• Mequachake (Mekoche, Machachee, Maguck, Mackachack, etc.)
  • Pekuwe (Piqua, Pekowi,, Pekowitha]

Membership in a division was inherited from the father. Each division had a primary village where the chief of the division lived; this village was usually named after the division. By tradition, each Shawnee division had certain roles it performed on behalf of the entire tribe, although these customs were fading by the time they were recorded in writing by European-Americans and are now poorly understood. Chalahgawtha (or Chillicothe) was the name of one of the two principal septs of the Shawnee tribe of Native Americans in the Ohio Country in North America during the 18th century, as well as the name one of the principal village of this sept. ... Hathawekela was the name of one of the five divisions (or bands) of the Shawnee, a Native American people, during the 18th century. ... Kispoko was the name of one of the five divisions (or bands) of the Shawnee, a Native American people, during the 18th century. ... Mekoche was the name of one of the five divisions (or bands) of the Shawnee, a Native American people, during the 18th century. ... Pekowi was the name of one of the five divisions (or bands) of the Shawnee, a Native American people, during the 18th century. ...


This arrangement gradually changed due to the scattering of the Shawnee tribe from the 17th century through the 19th century. Today there are three federally recognized tribes in the United States:

  • The Absentee Shawnee Tribe of Oklahoma, consisting mainly of Hathawekela, Kispokotha, and Pekuwe, living in Oklahoma
  • The Eastern Shawnee Tribe of Oklahoma mostly of the Mekoche Division living in Oklahoma
  • The Shawnee Tribe of Oklahoma formerly an official part of the Cherokee nation mostly of the Chaalakatha and Mekoche Divisions living in Oklahoma

There are presently about 14,000 Shawnee, most in Oklahoma. At least five bands of Shawnee (the Old Town Band, the Blue Creek Band, the East Of The River Shawnee, the Piqua Sept of Ohio Shawnee and the Shawnee Nation, United Remnant Band[3][4][5][6] reside in Ohio, but are not federally recognized nor are they accepted by any of the three federally recognized Shawnee Tribes residing in Oklahoma. For other uses, see Cherokee (disambiguation). ...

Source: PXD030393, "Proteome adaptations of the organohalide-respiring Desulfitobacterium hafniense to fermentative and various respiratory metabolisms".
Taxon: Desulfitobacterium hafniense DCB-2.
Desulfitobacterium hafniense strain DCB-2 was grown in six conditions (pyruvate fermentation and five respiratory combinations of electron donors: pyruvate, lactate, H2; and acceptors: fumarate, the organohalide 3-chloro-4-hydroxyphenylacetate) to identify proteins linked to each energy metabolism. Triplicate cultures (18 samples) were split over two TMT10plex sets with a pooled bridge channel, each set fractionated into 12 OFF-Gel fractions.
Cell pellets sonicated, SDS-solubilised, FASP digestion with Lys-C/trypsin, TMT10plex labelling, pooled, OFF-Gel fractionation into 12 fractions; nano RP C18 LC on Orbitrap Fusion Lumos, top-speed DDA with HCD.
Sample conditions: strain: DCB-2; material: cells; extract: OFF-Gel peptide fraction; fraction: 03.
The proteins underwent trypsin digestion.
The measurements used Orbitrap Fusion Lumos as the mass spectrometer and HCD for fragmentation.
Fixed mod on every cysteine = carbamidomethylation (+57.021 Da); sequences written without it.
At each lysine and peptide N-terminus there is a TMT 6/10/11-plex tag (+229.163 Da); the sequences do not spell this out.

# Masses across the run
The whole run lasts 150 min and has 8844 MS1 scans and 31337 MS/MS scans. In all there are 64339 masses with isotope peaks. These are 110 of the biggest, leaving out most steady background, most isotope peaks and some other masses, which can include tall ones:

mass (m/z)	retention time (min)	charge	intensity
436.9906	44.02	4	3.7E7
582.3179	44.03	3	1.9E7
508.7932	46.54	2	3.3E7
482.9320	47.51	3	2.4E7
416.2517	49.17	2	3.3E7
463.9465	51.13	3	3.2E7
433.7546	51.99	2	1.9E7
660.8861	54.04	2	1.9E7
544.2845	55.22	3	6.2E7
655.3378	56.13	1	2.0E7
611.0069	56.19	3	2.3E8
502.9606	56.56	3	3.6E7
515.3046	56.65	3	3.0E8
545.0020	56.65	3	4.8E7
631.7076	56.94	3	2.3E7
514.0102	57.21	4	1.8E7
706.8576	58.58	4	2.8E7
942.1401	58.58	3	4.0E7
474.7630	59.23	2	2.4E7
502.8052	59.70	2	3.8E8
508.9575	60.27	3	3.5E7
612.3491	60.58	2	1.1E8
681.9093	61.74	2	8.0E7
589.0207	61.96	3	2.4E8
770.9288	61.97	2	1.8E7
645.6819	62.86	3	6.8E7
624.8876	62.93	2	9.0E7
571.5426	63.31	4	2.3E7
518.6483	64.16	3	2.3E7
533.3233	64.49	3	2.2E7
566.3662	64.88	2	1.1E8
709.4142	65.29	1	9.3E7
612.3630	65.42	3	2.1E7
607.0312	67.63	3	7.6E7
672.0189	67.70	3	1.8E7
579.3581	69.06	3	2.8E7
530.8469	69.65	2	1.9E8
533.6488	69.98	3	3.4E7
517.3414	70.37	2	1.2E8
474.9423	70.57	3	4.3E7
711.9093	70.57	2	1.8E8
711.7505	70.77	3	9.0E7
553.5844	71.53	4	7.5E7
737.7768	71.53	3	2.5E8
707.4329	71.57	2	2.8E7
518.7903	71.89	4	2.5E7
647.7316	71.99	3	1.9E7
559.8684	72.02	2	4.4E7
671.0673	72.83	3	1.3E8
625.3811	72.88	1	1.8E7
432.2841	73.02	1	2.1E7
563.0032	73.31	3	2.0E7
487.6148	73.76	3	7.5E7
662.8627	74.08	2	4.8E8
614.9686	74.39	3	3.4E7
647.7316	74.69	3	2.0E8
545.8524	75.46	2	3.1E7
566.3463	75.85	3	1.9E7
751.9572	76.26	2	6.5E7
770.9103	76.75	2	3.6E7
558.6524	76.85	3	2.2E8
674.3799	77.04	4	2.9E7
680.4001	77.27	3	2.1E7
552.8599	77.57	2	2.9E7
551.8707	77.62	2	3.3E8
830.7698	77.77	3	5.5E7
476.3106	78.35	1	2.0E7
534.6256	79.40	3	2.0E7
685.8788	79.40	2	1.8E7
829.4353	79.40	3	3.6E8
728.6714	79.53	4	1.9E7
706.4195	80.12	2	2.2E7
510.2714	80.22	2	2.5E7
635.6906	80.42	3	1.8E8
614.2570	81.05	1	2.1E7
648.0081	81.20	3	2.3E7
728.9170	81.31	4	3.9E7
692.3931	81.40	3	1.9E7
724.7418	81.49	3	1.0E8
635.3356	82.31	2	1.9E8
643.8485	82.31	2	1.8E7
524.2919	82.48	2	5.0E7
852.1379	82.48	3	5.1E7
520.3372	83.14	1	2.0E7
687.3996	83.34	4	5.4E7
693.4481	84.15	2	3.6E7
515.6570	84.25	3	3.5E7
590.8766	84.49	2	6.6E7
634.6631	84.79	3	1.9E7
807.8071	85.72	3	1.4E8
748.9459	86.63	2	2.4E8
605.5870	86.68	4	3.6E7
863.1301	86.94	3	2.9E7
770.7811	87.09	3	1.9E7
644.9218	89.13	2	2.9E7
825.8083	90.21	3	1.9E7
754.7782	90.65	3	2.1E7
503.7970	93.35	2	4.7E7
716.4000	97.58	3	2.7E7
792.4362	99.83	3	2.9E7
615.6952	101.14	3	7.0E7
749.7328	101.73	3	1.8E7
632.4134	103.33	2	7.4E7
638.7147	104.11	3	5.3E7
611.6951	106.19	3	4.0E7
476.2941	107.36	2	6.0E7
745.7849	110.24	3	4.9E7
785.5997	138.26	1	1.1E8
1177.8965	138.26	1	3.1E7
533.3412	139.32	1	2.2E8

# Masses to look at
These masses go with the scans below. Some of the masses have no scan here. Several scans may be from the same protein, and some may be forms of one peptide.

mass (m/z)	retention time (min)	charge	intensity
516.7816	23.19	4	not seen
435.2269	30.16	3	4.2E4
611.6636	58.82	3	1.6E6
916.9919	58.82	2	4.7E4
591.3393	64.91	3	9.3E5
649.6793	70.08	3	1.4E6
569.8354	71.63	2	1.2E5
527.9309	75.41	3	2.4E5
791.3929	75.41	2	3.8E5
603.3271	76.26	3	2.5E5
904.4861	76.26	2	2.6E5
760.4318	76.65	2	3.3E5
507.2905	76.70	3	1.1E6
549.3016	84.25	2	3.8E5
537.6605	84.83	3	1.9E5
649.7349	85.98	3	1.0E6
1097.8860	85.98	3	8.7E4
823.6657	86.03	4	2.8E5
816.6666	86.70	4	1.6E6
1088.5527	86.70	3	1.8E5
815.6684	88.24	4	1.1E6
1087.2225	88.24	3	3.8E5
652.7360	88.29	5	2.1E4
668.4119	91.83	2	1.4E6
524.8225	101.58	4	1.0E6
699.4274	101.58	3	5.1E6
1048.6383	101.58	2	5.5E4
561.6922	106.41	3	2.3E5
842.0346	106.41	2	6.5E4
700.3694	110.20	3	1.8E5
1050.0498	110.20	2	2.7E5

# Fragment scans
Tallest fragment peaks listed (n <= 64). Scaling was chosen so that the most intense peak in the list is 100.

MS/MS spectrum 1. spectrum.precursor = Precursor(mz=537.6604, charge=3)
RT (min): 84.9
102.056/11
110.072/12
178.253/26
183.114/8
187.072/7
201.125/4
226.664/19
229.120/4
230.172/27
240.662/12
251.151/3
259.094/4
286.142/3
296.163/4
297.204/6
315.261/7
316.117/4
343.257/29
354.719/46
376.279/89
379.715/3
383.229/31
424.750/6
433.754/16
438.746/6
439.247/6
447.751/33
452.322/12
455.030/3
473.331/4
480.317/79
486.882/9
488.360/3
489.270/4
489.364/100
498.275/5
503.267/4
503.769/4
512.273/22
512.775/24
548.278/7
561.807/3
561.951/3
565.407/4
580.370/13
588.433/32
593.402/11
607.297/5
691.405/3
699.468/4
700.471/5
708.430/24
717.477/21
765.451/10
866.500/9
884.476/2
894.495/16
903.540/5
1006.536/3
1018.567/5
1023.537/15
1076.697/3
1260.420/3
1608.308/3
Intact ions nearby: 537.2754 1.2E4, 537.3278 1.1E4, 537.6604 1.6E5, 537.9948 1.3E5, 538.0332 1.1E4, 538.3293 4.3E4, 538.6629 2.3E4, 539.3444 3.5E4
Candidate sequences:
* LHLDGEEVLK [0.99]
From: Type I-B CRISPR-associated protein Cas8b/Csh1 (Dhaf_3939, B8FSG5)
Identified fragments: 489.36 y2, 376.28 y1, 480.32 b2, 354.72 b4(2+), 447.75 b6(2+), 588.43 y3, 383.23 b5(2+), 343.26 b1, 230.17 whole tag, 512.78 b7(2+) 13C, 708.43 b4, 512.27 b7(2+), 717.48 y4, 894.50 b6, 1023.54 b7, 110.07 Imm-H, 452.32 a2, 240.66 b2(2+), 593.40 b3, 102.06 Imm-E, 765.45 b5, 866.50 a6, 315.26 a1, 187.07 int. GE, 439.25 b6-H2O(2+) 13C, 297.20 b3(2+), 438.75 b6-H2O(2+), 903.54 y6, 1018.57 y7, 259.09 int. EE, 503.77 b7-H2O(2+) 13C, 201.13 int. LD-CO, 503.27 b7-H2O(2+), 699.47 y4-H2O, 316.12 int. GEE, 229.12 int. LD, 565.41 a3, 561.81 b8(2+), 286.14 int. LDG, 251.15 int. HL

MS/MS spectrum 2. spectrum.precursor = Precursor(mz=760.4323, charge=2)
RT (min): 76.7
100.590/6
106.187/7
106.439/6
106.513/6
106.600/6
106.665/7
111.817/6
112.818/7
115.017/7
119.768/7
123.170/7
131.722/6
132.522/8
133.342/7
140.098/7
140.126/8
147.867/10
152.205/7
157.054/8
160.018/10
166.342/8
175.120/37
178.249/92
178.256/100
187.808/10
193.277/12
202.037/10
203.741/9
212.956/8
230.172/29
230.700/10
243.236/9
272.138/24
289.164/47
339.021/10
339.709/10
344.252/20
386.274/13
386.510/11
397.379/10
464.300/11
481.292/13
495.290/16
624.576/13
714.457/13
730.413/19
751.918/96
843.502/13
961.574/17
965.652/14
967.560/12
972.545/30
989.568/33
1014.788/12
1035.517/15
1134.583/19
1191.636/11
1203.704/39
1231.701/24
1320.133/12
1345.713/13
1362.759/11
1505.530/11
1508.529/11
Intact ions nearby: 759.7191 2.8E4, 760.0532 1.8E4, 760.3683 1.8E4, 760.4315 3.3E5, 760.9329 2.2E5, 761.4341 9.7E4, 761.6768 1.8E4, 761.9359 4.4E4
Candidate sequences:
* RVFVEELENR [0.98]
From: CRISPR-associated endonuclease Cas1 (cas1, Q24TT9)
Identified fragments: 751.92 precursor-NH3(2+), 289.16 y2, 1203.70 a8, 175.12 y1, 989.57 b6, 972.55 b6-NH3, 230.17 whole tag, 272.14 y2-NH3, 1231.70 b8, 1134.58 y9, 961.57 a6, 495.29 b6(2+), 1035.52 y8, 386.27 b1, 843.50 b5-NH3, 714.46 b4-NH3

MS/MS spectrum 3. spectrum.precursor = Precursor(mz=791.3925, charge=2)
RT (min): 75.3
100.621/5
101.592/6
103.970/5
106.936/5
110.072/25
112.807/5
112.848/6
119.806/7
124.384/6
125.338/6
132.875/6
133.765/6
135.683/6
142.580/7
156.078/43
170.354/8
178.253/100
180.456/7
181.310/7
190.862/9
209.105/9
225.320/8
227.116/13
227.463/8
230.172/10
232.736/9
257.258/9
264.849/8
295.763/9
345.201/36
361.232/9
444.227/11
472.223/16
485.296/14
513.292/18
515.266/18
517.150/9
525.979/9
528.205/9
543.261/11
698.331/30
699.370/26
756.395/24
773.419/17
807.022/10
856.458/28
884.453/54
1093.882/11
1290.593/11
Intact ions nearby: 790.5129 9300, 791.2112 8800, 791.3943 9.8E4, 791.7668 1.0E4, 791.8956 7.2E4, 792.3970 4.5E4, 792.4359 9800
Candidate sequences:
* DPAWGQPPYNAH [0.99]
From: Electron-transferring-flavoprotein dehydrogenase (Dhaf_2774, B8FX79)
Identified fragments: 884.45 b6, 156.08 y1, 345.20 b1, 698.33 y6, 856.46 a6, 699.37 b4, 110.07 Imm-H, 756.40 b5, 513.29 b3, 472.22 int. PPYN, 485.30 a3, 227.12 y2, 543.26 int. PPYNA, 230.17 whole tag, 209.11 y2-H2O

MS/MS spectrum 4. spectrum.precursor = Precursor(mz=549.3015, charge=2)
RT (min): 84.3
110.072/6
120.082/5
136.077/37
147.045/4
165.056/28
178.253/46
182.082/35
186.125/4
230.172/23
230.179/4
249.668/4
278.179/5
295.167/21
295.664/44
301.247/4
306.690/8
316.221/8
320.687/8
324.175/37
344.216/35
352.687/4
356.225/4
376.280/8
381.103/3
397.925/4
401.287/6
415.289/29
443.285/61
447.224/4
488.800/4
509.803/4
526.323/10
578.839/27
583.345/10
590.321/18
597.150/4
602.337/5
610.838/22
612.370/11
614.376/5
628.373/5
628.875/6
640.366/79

In 1993, leaders of the three federally recognized tribes of Oklahoma met with leaders of three alledged Shawnee groups of Ohio, here at Minnetrista Cultural Center, Muncie, Indiana. After four hours of questioning, not one of the Ohio people could produce any name or information which would identify with any Shawnee presently on a tribal role, which, given the fact that their Shawnee ancestors were not listed on rolls, would make sense (though a few such Shawnee whose ancestors came back east do have such affiliation). In addition, the ceremonies, attempts at language and other cultural information was also lacking in authenticity. Since that meeting, the Minnetrista Council for Great Lakes Native American Studies, a cultural consortium of 20 federally recognized Great Lakes Woodland Tribes, including the Shawnee, have not recognized any Shawnee groups other than the three federally recognized tribes.[citation needed]


In their frequent movements over the centuries, Shawnees established villages in numerous locations, from Illinois to New York and as far south as Georgia. Official language(s) English[1] Capital Springfield Largest city Chicago Largest metro area Chicago Metropolitan Area Area  Ranked 25th  - Total 57,918 sq mi (149,998 km²)  - Width 210 miles (340 km)  - Length 390 miles (629 km)  - % water 4. ... This article is about the state. ...


Articles on historic Shawnee towns include:

Other historic Shawnee towns were located in the following places: Chalahgawtha (or Chillicothe) was the name of one of the two principal septs of the Shawnee tribe of Native Americans in the Ohio Country in North America during the 18th century, as well as the name one of the principal village of this sept. ... Kittanning was an 18th century Native American village in the Ohio Country, located on the Allegheny River at present-day Kittanning, Pennsylvania. ... The village of Logstown (also Loggs Town) was a significant Native American settlement in Western Pennsylvania in the years leading to the French and Indian War. ... Shamokin was a multi-ethnic Native American trading village on the Susquehanna River, located near the site of the modern Sunbury, Pennsylvania. ... Lower Shawnee Town, also known as Sonnontio, was one of the earliest known Shawnee settlements within the boundaries of the present state of Ohio. ... Wakatomika was the name of two 18th century Shawnee villages in what is now the U.S. state of Ohio. ...